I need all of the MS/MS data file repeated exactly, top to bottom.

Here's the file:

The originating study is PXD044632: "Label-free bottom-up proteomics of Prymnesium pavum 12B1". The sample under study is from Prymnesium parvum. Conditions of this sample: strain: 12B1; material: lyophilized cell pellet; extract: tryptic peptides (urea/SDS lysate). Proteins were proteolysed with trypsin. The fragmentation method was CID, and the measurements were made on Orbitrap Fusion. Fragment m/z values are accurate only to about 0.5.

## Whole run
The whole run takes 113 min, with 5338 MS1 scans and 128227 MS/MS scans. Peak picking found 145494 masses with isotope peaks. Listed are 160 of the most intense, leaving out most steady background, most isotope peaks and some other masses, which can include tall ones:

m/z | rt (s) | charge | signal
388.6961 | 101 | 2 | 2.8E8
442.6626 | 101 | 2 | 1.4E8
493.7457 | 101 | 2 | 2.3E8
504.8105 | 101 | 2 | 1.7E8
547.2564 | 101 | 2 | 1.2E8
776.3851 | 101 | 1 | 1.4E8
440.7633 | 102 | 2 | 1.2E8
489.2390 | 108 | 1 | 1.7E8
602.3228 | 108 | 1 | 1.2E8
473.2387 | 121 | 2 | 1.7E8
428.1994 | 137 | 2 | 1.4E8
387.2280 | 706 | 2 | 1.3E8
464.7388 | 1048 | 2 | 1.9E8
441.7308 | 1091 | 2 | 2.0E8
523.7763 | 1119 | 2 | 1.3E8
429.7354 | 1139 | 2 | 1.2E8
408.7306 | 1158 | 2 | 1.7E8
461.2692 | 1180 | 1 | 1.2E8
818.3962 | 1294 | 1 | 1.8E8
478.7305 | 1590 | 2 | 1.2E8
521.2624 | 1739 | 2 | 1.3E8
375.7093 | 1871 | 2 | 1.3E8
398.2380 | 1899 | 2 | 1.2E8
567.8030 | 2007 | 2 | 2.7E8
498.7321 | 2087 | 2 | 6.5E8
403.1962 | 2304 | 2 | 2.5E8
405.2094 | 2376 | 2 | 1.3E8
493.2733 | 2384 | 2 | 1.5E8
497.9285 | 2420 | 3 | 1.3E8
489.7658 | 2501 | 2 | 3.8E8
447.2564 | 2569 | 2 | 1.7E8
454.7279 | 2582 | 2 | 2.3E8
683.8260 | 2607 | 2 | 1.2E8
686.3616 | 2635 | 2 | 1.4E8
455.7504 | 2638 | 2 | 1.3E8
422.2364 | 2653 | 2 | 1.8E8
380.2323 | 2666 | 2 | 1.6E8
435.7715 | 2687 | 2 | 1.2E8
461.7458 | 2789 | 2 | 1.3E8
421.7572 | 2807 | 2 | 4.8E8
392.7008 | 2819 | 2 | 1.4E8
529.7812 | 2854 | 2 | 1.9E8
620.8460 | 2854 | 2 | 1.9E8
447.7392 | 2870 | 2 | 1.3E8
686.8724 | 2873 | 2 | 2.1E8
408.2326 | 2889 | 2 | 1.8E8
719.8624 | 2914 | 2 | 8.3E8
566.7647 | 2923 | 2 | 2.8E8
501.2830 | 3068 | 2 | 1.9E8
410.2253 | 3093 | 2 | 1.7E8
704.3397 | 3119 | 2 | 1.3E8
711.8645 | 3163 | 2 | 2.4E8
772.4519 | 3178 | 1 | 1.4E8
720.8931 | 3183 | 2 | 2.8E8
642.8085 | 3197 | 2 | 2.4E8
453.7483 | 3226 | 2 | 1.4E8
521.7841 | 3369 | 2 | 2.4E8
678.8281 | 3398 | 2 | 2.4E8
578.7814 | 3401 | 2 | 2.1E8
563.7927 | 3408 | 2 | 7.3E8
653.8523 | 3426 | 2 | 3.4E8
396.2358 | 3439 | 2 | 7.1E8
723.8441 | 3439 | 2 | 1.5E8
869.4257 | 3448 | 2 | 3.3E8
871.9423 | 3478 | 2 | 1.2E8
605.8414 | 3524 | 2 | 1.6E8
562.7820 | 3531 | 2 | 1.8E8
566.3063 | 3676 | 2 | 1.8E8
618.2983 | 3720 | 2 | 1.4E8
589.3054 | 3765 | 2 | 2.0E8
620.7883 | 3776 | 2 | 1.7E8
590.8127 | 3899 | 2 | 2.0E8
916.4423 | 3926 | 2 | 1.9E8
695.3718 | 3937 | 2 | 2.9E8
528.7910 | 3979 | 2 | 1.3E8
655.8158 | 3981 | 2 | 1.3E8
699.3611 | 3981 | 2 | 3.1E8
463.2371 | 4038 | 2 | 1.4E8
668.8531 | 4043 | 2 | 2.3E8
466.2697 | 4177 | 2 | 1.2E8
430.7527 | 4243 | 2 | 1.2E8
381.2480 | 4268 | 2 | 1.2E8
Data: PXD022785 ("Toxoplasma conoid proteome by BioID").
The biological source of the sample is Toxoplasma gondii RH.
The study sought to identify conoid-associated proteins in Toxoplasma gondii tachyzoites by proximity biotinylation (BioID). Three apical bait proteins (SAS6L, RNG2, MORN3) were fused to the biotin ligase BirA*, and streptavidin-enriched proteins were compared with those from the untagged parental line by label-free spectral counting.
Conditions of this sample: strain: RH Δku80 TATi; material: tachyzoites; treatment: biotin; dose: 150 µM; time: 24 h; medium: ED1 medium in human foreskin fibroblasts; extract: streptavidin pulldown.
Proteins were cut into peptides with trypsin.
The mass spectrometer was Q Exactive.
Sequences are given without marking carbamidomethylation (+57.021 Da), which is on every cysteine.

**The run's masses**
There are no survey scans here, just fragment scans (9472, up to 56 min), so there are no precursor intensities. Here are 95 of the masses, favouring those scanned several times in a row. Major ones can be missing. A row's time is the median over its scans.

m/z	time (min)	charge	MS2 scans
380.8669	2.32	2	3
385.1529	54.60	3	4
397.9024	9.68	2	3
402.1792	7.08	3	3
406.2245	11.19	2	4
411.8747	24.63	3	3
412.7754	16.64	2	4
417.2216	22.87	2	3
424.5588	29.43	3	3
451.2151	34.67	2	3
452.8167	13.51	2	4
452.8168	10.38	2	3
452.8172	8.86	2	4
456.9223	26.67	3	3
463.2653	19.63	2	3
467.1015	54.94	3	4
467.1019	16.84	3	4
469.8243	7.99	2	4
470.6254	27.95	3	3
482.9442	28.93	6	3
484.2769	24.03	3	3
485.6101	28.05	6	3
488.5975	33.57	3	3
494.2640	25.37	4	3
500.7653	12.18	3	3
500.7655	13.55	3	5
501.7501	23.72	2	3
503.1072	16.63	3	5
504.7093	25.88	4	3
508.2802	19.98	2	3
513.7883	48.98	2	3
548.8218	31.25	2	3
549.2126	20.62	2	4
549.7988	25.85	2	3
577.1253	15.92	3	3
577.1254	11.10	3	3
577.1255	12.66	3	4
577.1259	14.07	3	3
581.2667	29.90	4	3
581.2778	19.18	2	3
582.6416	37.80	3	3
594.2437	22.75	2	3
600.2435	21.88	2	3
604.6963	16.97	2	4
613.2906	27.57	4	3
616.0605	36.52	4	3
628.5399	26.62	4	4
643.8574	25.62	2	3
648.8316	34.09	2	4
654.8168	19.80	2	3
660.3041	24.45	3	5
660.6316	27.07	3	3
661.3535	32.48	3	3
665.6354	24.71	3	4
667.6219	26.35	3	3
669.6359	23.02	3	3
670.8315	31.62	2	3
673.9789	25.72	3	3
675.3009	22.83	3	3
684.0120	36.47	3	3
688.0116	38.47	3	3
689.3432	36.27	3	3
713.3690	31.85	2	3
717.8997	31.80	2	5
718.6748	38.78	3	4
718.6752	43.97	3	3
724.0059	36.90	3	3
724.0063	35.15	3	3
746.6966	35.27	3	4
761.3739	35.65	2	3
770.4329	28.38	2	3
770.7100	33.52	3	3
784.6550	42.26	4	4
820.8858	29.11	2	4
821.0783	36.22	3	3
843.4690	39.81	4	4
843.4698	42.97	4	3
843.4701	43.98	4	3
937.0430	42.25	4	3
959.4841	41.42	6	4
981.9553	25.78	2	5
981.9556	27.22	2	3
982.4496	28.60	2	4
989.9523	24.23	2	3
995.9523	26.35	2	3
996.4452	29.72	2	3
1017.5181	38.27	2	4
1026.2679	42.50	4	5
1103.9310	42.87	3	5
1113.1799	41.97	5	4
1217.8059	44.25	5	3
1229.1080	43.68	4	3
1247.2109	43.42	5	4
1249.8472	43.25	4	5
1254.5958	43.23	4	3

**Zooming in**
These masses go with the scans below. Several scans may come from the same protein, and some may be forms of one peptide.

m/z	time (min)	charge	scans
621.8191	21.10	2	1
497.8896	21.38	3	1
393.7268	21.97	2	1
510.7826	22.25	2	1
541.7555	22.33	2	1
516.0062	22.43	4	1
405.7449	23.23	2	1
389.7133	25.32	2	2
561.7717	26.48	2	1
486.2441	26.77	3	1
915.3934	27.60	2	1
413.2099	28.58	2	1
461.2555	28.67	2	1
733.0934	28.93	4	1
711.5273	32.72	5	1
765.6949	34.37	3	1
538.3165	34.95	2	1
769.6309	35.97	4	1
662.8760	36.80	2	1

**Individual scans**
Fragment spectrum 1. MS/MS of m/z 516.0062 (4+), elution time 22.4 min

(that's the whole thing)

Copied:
The originating study is PXD044632: "Label-free bottom-up proteomics of Prymnesium pavum 12B1". The sample under study is from Prymnesium parvum. Conditions of this sample: strain: 12B1; material: lyophilized cell pellet; extract: tryptic peptides (urea/SDS lysate). Proteins were proteolysed with trypsin. The fragmentation method was CID, and the measurements were made on Orbitrap Fusion. Fragment m/z values are accurate only to about 0.5.

## Whole run
The whole run takes 113 min, with 5338 MS1 scans and 128227 MS/MS scans. Peak picking found 145494 masses with isotope peaks. Listed are 160 of the most intense, leaving out most steady background, most isotope peaks and some other masses, which can include tall ones:

m/z | rt (s) | charge | signal
388.6961 | 101 | 2 | 2.8E8
442.6626 | 101 | 2 | 1.4E8
493.7457 | 101 | 2 | 2.3E8
504.8105 | 101 | 2 | 1.7E8
547.2564 | 101 | 2 | 1.2E8
776.3851 | 101 | 1 | 1.4E8
440.7633 | 102 | 2 | 1.2E8
489.2390 | 108 | 1 | 1.7E8
602.3228 | 108 | 1 | 1.2E8
473.2387 | 121 | 2 | 1.7E8
428.1994 | 137 | 2 | 1.4E8
387.2280 | 706 | 2 | 1.3E8
464.7388 | 1048 | 2 | 1.9E8
441.7308 | 1091 | 2 | 2.0E8
523.7763 | 1119 | 2 | 1.3E8
429.7354 | 1139 | 2 | 1.2E8
408.7306 | 1158 | 2 | 1.7E8
461.2692 | 1180 | 1 | 1.2E8
818.3962 | 1294 | 1 | 1.8E8
478.7305 | 1590 | 2 | 1.2E8
521.2624 | 1739 | 2 | 1.3E8
375.7093 | 1871 | 2 | 1.3E8
398.2380 | 1899 | 2 | 1.2E8
567.8030 | 2007 | 2 | 2.7E8
498.7321 | 2087 | 2 | 6.5E8
403.1962 | 2304 | 2 | 2.5E8
405.2094 | 2376 | 2 | 1.3E8
493.2733 | 2384 | 2 | 1.5E8
497.9285 | 2420 | 3 | 1.3E8
489.7658 | 2501 | 2 | 3.8E8
447.2564 | 2569 | 2 | 1.7E8
454.7279 | 2582 | 2 | 2.3E8
683.8260 | 2607 | 2 | 1.2E8
686.3616 | 2635 | 2 | 1.4E8
455.7504 | 2638 | 2 | 1.3E8
422.2364 | 2653 | 2 | 1.8E8
380.2323 | 2666 | 2 | 1.6E8
435.7715 | 2687 | 2 | 1.2E8
461.7458 | 2789 | 2 | 1.3E8
421.7572 | 2807 | 2 | 4.8E8
392.7008 | 2819 | 2 | 1.4E8
529.7812 | 2854 | 2 | 1.9E8
620.8460 | 2854 | 2 | 1.9E8
447.7392 | 2870 | 2 | 1.3E8
686.8724 | 2873 | 2 | 2.1E8
408.2326 | 2889 | 2 | 1.8E8
719.8624 | 2914 | 2 | 8.3E8
566.7647 | 2923 | 2 | 2.8E8
501.2830 | 3068 | 2 | 1.9E8
410.2253 | 3093 | 2 | 1.7E8
704.3397 | 3119 | 2 | 1.3E8
711.8645 | 3163 | 2 | 2.4E8
772.4519 | 3178 | 1 | 1.4E8
720.8931 | 3183 | 2 | 2.8E8
642.8085 | 3197 | 2 | 2.4E8
453.7483 | 3226 | 2 | 1.4E8
521.7841 | 3369 | 2 | 2.4E8
678.8281 | 3398 | 2 | 2.4E8
578.7814 | 3401 | 2 | 2.1E8
563.7927 | 3408 | 2 | 7.3E8
653.8523 | 3426 | 2 | 3.4E8
396.2358 | 3439 | 2 | 7.1E8
723.8441 | 3439 | 2 | 1.5E8
869.4257 | 3448 | 2 | 3.3E8
871.9423 | 3478 | 2 | 1.2E8
605.8414 | 3524 | 2 | 1.6E8
562.7820 | 3531 | 2 | 1.8E8
566.3063 | 3676 | 2 | 1.8E8
618.2983 | 3720 | 2 | 1.4E8
589.3054 | 3765 | 2 | 2.0E8
620.7883 | 3776 | 2 | 1.7E8
590.8127 | 3899 | 2 | 2.0E8
916.4423 | 3926 | 2 | 1.9E8
695.3718 | 3937 | 2 | 2.9E8
528.7910 | 3979 | 2 | 1.3E8
655.8158 | 3981 | 2 | 1.3E8
699.3611 | 3981 | 2 | 3.1E8
463.2371 | 4038 | 2 | 1.4E8
668.8531 | 4043 | 2 | 2.3E8
466.2697 | 4177 | 2 | 1.2E8
430.7527 | 4243 | 2 | 1.2E8
381.2480 | 4268 | 2 | 1.2E8
Data: PXD022785 ("Toxoplasma conoid proteome by BioID").
The biological source of the sample is Toxoplasma gondii RH.
The study sought to identify conoid-associated proteins in Toxoplasma gondii tachyzoites by proximity biotinylation (BioID). Three apical bait proteins (SAS6L, RNG2, MORN3) were fused to the biotin ligase BirA*, and streptavidin-enriched proteins were compared with those from the untagged parental line by label-free spectral counting.
Conditions of this sample: strain: RH Δku80 TATi; material: tachyzoites; treatment: biotin; dose: 150 µM; time: 24 h; medium: ED1 medium in human foreskin fibroblasts; extract: streptavidin pulldown.
Proteins were cut into peptides with trypsin.
The mass spectrometer was Q Exactive.
Sequences are given without marking carbamidomethylation (+57.021 Da), which is on every cysteine.

**The run's masses**
There are no survey scans here, just fragment scans (9472, up to 56 min), so there are no precursor intensities. Here are 95 of the masses, favouring those scanned several times in a row. Major ones can be missing. A row's time is the median over its scans.

m/z	time (min)	charge	MS2 scans
380.8669	2.32	2	3
385.1529	54.60	3	4
397.9024	9.68	2	3
402.1792	7.08	3	3
406.2245	11.19	2	4
411.8747	24.63	3	3
412.7754	16.64	2	4
417.2216	22.87	2	3
424.5588	29.43	3	3
451.2151	34.67	2	3
452.8167	13.51	2	4
452.8168	10.38	2	3
452.8172	8.86	2	4
456.9223	26.67	3	3
463.2653	19.63	2	3
467.1015	54.94	3	4
467.1019	16.84	3	4
469.8243	7.99	2	4
470.6254	27.95	3	3
482.9442	28.93	6	3
484.2769	24.03	3	3
485.6101	28.05	6	3
488.5975	33.57	3	3
494.2640	25.37	4	3
500.7653	12.18	3	3
500.7655	13.55	3	5
501.7501	23.72	2	3
503.1072	16.63	3	5
504.7093	25.88	4	3
508.2802	19.98	2	3
513.7883	48.98	2	3
548.8218	31.25	2	3
549.2126	20.62	2	4
549.7988	25.85	2	3
577.1253	15.92	3	3
577.1254	11.10	3	3
577.1255	12.66	3	4
577.1259	14.07	3	3
581.2667	29.90	4	3
581.2778	19.18	2	3
582.6416	37.80	3	3
594.2437	22.75	2	3
600.2435	21.88	2	3
604.6963	16.97	2	4
613.2906	27.57	4	3
616.0605	36.52	4	3
628.5399	26.62	4	4
643.8574	25.62	2	3
648.8316	34.09	2	4
654.8168	19.80	2	3
660.3041	24.45	3	5
660.6316	27.07	3	3
661.3535	32.48	3	3
665.6354	24.71	3	4
667.6219	26.35	3	3
669.6359	23.02	3	3
670.8315	31.62	2	3
673.9789	25.72	3	3
675.3009	22.83	3	3
684.0120	36.47	3	3
688.0116	38.47	3	3
689.3432	36.27	3	3
713.3690	31.85	2	3
717.8997	31.80	2	5
718.6748	38.78	3	4
718.6752	43.97	3	3
724.0059	36.90	3	3
724.0063	35.15	3	3
746.6966	35.27	3	4
761.3739	35.65	2	3
770.4329	28.38	2	3
770.7100	33.52	3	3
784.6550	42.26	4	4
820.8858	29.11	2	4
821.0783	36.22	3	3
843.4690	39.81	4	4
843.4698	42.97	4	3
843.4701	43.98	4	3
937.0430	42.25	4	3
959.4841	41.42	6	4
981.9553	25.78	2	5
981.9556	27.22	2	3
982.4496	28.60	2	4
989.9523	24.23	2	3
995.9523	26.35	2	3
996.4452	29.72	2	3
1017.5181	38.27	2	4
1026.2679	42.50	4	5
1103.9310	42.87	3	5
1113.1799	41.97	5	4
1217.8059	44.25	5	3
1229.1080	43.68	4	3
1247.2109	43.42	5	4
1249.8472	43.25	4	5
1254.5958	43.23	4	3

**Zooming in**
These masses go with the scans below. Several scans may come from the same protein, and some may be forms of one peptide.

m/z	time (min)	charge	scans
621.8191	21.10	2	1
497.8896	21.38	3	1
393.7268	21.97	2	1
510.7826	22.25	2	1
541.7555	22.33	2	1
516.0062	22.43	4	1
405.7449	23.23	2	1
389.7133	25.32	2	2
561.7717	26.48	2	1
486.2441	26.77	3	1
915.3934	27.60	2	1
413.2099	28.58	2	1
461.2555	28.67	2	1
733.0934	28.93	4	1
711.5273	32.72	5	1
765.6949	34.37	3	1
538.3165	34.95	2	1
769.6309	35.97	4	1
662.8760	36.80	2	1

**Individual scans**
Fragment spectrum 1. MS/MS of m/z 516.0062 (4+), elution time 22.4 min